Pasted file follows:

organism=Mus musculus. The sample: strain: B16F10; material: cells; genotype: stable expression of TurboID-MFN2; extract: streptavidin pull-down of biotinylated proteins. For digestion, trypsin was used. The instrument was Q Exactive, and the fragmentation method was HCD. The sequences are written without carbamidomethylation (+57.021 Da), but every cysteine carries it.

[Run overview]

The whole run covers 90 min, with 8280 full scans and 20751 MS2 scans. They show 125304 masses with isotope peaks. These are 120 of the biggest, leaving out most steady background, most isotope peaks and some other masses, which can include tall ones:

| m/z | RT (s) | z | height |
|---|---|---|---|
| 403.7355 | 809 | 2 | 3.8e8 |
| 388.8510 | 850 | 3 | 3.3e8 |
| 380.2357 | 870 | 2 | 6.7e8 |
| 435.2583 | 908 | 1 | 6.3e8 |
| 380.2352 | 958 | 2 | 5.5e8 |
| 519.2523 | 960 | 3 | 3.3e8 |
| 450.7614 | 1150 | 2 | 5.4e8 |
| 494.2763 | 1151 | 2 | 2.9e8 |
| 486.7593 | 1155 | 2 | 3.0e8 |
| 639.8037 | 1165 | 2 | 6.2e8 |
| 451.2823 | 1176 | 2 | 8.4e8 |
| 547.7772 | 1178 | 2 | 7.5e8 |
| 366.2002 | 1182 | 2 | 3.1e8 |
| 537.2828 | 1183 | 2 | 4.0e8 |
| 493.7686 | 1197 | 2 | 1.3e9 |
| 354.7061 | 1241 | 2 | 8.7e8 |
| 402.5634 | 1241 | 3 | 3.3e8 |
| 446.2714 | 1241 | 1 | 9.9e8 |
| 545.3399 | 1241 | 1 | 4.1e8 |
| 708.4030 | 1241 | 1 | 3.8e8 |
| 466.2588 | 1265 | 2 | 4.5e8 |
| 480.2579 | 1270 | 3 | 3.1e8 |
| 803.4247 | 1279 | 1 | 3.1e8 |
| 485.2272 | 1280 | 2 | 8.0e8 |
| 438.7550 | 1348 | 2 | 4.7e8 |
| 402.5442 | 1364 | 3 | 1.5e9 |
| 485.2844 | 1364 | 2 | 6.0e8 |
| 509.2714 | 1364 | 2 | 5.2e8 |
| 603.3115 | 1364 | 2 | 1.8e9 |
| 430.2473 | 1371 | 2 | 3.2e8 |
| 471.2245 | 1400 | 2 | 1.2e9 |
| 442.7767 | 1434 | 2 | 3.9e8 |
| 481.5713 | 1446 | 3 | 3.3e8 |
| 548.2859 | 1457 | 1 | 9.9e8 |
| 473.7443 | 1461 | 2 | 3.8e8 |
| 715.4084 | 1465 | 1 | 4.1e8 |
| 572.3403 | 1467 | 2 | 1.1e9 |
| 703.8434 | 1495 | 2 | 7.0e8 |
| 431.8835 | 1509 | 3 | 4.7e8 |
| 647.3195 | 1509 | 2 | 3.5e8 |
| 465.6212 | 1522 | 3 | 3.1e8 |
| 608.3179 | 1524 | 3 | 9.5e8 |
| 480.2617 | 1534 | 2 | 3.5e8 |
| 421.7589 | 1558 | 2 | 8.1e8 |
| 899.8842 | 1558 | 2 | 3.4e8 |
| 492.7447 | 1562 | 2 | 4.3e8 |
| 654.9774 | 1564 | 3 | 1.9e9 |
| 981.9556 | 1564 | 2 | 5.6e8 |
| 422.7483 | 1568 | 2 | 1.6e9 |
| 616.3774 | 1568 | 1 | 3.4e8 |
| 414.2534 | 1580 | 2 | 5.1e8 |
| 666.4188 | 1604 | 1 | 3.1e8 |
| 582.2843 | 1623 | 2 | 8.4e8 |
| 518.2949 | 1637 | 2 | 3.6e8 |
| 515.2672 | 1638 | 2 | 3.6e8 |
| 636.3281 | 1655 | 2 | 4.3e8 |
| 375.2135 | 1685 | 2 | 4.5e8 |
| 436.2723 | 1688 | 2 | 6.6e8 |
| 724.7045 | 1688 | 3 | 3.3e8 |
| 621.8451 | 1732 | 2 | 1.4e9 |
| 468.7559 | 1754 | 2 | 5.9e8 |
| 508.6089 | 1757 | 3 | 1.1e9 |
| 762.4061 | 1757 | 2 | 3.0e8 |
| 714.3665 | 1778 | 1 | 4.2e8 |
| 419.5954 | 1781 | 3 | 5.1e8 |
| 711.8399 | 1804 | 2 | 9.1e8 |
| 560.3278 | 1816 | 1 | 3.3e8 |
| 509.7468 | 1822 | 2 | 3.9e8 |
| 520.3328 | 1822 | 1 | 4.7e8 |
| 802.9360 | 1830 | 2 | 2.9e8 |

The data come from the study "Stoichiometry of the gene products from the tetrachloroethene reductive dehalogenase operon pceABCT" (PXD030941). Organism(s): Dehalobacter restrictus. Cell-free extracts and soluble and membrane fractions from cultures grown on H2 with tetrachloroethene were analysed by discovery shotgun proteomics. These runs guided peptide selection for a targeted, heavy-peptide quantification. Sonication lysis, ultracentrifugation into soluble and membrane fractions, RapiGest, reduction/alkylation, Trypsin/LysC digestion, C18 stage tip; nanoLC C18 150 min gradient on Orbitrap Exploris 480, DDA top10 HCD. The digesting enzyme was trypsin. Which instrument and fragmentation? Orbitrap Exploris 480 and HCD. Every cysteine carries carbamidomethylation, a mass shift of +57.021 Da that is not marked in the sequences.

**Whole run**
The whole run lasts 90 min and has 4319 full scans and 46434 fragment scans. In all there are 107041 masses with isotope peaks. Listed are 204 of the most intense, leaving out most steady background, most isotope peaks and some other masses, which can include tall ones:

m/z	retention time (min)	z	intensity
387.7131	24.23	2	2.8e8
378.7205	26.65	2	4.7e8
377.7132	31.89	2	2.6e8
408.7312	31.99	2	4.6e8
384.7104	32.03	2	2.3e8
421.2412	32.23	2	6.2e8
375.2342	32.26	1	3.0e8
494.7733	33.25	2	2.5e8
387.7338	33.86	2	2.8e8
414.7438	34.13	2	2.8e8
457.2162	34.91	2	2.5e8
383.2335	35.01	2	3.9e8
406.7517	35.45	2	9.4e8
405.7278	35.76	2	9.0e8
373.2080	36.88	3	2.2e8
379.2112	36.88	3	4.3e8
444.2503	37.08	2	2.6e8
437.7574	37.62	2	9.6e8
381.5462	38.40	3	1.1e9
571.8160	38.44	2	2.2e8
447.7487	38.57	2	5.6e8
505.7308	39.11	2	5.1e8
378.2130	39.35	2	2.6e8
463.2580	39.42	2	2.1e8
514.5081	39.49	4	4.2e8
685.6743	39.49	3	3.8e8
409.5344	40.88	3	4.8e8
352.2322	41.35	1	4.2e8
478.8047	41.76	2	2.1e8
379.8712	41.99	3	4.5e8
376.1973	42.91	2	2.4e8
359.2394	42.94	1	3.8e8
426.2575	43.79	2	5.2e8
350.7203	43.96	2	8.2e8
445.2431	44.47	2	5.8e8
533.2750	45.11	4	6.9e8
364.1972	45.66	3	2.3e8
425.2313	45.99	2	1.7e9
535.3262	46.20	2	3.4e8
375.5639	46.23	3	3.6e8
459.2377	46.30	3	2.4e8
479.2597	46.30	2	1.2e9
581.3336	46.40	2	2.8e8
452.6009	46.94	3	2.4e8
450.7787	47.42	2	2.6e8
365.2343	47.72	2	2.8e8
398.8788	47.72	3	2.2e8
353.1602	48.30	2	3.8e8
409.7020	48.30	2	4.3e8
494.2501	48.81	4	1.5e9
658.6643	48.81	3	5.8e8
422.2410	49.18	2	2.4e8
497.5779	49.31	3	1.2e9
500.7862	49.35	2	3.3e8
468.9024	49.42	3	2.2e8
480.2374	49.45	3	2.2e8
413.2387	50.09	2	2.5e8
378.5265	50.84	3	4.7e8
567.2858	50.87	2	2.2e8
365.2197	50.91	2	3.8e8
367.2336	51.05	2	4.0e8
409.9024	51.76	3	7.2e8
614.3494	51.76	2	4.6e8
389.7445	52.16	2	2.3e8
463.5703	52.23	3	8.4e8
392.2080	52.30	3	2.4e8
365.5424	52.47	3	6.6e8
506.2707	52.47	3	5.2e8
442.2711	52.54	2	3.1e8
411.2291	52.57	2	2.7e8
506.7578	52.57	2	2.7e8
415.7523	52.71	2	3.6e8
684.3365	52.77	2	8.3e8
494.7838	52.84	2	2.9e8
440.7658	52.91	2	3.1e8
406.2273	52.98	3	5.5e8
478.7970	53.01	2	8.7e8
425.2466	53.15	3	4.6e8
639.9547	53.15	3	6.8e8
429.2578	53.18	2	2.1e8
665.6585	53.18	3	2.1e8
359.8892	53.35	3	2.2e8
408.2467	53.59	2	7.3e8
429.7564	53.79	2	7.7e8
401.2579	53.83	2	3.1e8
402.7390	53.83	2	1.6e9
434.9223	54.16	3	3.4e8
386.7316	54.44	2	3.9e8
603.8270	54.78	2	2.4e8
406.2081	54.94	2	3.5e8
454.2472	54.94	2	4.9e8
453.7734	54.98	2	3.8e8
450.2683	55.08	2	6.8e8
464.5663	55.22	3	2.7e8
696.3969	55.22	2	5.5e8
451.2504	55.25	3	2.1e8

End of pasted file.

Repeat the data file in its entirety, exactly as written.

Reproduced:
organism=Mus musculus. The sample: strain: B16F10; material: cells; genotype: stable expression of TurboID-MFN2; extract: streptavidin pull-down of biotinylated proteins. For digestion, trypsin was used. The instrument was Q Exactive, and the fragmentation method was HCD. The sequences are written without carbamidomethylation (+57.021 Da), but every cysteine carries it.

[Run overview]

The whole run covers 90 min, with 8280 full scans and 20751 MS2 scans. They show 125304 masses with isotope peaks. These are 120 of the biggest, leaving out most steady background, most isotope peaks and some other masses, which can include tall ones:

| m/z | RT (s) | z | height |
|---|---|---|---|
| 403.7355 | 809 | 2 | 3.8e8 |
| 388.8510 | 850 | 3 | 3.3e8 |
| 380.2357 | 870 | 2 | 6.7e8 |
| 435.2583 | 908 | 1 | 6.3e8 |
| 380.2352 | 958 | 2 | 5.5e8 |
| 519.2523 | 960 | 3 | 3.3e8 |
| 450.7614 | 1150 | 2 | 5.4e8 |
| 494.2763 | 1151 | 2 | 2.9e8 |
| 486.7593 | 1155 | 2 | 3.0e8 |
| 639.8037 | 1165 | 2 | 6.2e8 |
| 451.2823 | 1176 | 2 | 8.4e8 |
| 547.7772 | 1178 | 2 | 7.5e8 |
| 366.2002 | 1182 | 2 | 3.1e8 |
| 537.2828 | 1183 | 2 | 4.0e8 |
| 493.7686 | 1197 | 2 | 1.3e9 |
| 354.7061 | 1241 | 2 | 8.7e8 |
| 402.5634 | 1241 | 3 | 3.3e8 |
| 446.2714 | 1241 | 1 | 9.9e8 |
| 545.3399 | 1241 | 1 | 4.1e8 |
| 708.4030 | 1241 | 1 | 3.8e8 |
| 466.2588 | 1265 | 2 | 4.5e8 |
| 480.2579 | 1270 | 3 | 3.1e8 |
| 803.4247 | 1279 | 1 | 3.1e8 |
| 485.2272 | 1280 | 2 | 8.0e8 |
| 438.7550 | 1348 | 2 | 4.7e8 |
| 402.5442 | 1364 | 3 | 1.5e9 |
| 485.2844 | 1364 | 2 | 6.0e8 |
| 509.2714 | 1364 | 2 | 5.2e8 |
| 603.3115 | 1364 | 2 | 1.8e9 |
| 430.2473 | 1371 | 2 | 3.2e8 |
| 471.2245 | 1400 | 2 | 1.2e9 |
| 442.7767 | 1434 | 2 | 3.9e8 |
| 481.5713 | 1446 | 3 | 3.3e8 |
| 548.2859 | 1457 | 1 | 9.9e8 |
| 473.7443 | 1461 | 2 | 3.8e8 |
| 715.4084 | 1465 | 1 | 4.1e8 |
| 572.3403 | 1467 | 2 | 1.1e9 |
| 703.8434 | 1495 | 2 | 7.0e8 |
| 431.8835 | 1509 | 3 | 4.7e8 |
| 647.3195 | 1509 | 2 | 3.5e8 |
| 465.6212 | 1522 | 3 | 3.1e8 |
| 608.3179 | 1524 | 3 | 9.5e8 |
| 480.2617 | 1534 | 2 | 3.5e8 |
| 421.7589 | 1558 | 2 | 8.1e8 |
| 899.8842 | 1558 | 2 | 3.4e8 |
| 492.7447 | 1562 | 2 | 4.3e8 |
| 654.9774 | 1564 | 3 | 1.9e9 |
| 981.9556 | 1564 | 2 | 5.6e8 |
| 422.7483 | 1568 | 2 | 1.6e9 |
| 616.3774 | 1568 | 1 | 3.4e8 |
| 414.2534 | 1580 | 2 | 5.1e8 |
| 666.4188 | 1604 | 1 | 3.1e8 |
| 582.2843 | 1623 | 2 | 8.4e8 |
| 518.2949 | 1637 | 2 | 3.6e8 |
| 515.2672 | 1638 | 2 | 3.6e8 |
| 636.3281 | 1655 | 2 | 4.3e8 |
| 375.2135 | 1685 | 2 | 4.5e8 |
| 436.2723 | 1688 | 2 | 6.6e8 |
| 724.7045 | 1688 | 3 | 3.3e8 |
| 621.8451 | 1732 | 2 | 1.4e9 |
| 468.7559 | 1754 | 2 | 5.9e8 |
| 508.6089 | 1757 | 3 | 1.1e9 |
| 762.4061 | 1757 | 2 | 3.0e8 |
| 714.3665 | 1778 | 1 | 4.2e8 |
| 419.5954 | 1781 | 3 | 5.1e8 |
| 711.8399 | 1804 | 2 | 9.1e8 |
| 560.3278 | 1816 | 1 | 3.3e8 |
| 509.7468 | 1822 | 2 | 3.9e8 |
| 520.3328 | 1822 | 1 | 4.7e8 |
| 802.9360 | 1830 | 2 | 2.9e8 |

The data come from the study "Stoichiometry of the gene products from the tetrachloroethene reductive dehalogenase operon pceABCT" (PXD030941). Organism(s): Dehalobacter restrictus. Cell-free extracts and soluble and membrane fractions from cultures grown on H2 with tetrachloroethene were analysed by discovery shotgun proteomics. These runs guided peptide selection for a targeted, heavy-peptide quantification. Sonication lysis, ultracentrifugation into soluble and membrane fractions, RapiGest, reduction/alkylation, Trypsin/LysC digestion, C18 stage tip; nanoLC C18 150 min gradient on Orbitrap Exploris 480, DDA top10 HCD. The digesting enzyme was trypsin. Which instrument and fragmentation? Orbitrap Exploris 480 and HCD. Every cysteine carries carbamidomethylation, a mass shift of +57.021 Da that is not marked in the sequences.

**Whole run**
The whole run lasts 90 min and has 4319 full scans and 46434 fragment scans. In all there are 107041 masses with isotope peaks. Listed are 204 of the most intense, leaving out most steady background, most isotope peaks and some other masses, which can include tall ones:

m/z	retention time (min)	z	intensity
387.7131	24.23	2	2.8e8
378.7205	26.65	2	4.7e8
377.7132	31.89	2	2.6e8
408.7312	31.99	2	4.6e8
384.7104	32.03	2	2.3e8
421.2412	32.23	2	6.2e8
375.2342	32.26	1	3.0e8
494.7733	33.25	2	2.5e8
387.7338	33.86	2	2.8e8
414.7438	34.13	2	2.8e8
457.2162	34.91	2	2.5e8
383.2335	35.01	2	3.9e8
406.7517	35.45	2	9.4e8
405.7278	35.76	2	9.0e8
373.2080	36.88	3	2.2e8
379.2112	36.88	3	4.3e8
444.2503	37.08	2	2.6e8
437.7574	37.62	2	9.6e8
381.5462	38.40	3	1.1e9
571.8160	38.44	2	2.2e8
447.7487	38.57	2	5.6e8
505.7308	39.11	2	5.1e8
378.2130	39.35	2	2.6e8
463.2580	39.42	2	2.1e8
514.5081	39.49	4	4.2e8
685.6743	39.49	3	3.8e8
409.5344	40.88	3	4.8e8
352.2322	41.35	1	4.2e8
478.8047	41.76	2	2.1e8
379.8712	41.99	3	4.5e8
376.1973	42.91	2	2.4e8
359.2394	42.94	1	3.8e8
426.2575	43.79	2	5.2e8
350.7203	43.96	2	8.2e8
445.2431	44.47	2	5.8e8
533.2750	45.11	4	6.9e8
364.1972	45.66	3	2.3e8
425.2313	45.99	2	1.7e9
535.3262	46.20	2	3.4e8
375.5639	46.23	3	3.6e8
459.2377	46.30	3	2.4e8
479.2597	46.30	2	1.2e9
581.3336	46.40	2	2.8e8
452.6009	46.94	3	2.4e8
450.7787	47.42	2	2.6e8
365.2343	47.72	2	2.8e8
398.8788	47.72	3	2.2e8
353.1602	48.30	2	3.8e8
409.7020	48.30	2	4.3e8
494.2501	48.81	4	1.5e9
658.6643	48.81	3	5.8e8
422.2410	49.18	2	2.4e8
497.5779	49.31	3	1.2e9
500.7862	49.35	2	3.3e8
468.9024	49.42	3	2.2e8
480.2374	49.45	3	2.2e8
413.2387	50.09	2	2.5e8
378.5265	50.84	3	4.7e8
567.2858	50.87	2	2.2e8
365.2197	50.91	2	3.8e8
367.2336	51.05	2	4.0e8
409.9024	51.76	3	7.2e8
614.3494	51.76	2	4.6e8
389.7445	52.16	2	2.3e8
463.5703	52.23	3	8.4e8
392.2080	52.30	3	2.4e8
365.5424	52.47	3	6.6e8
506.2707	52.47	3	5.2e8
442.2711	52.54	2	3.1e8
411.2291	52.57	2	2.7e8
506.7578	52.57	2	2.7e8
415.7523	52.71	2	3.6e8
684.3365	52.77	2	8.3e8
494.7838	52.84	2	2.9e8
440.7658	52.91	2	3.1e8
406.2273	52.98	3	5.5e8
478.7970	53.01	2	8.7e8
425.2466	53.15	3	4.6e8
639.9547	53.15	3	6.8e8
429.2578	53.18	2	2.1e8
665.6585	53.18	3	2.1e8
359.8892	53.35	3	2.2e8
408.2467	53.59	2	7.3e8
429.7564	53.79	2	7.7e8
401.2579	53.83	2	3.1e8
402.7390	53.83	2	1.6e9
434.9223	54.16	3	3.4e8
386.7316	54.44	2	3.9e8
603.8270	54.78	2	2.4e8
406.2081	54.94	2	3.5e8
454.2472	54.94	2	4.9e8
453.7734	54.98	2	3.8e8
450.2683	55.08	2	6.8e8
464.5663	55.22	3	2.7e8
696.3969	55.22	2	5.5e8
451.2504	55.25	3	2.1e8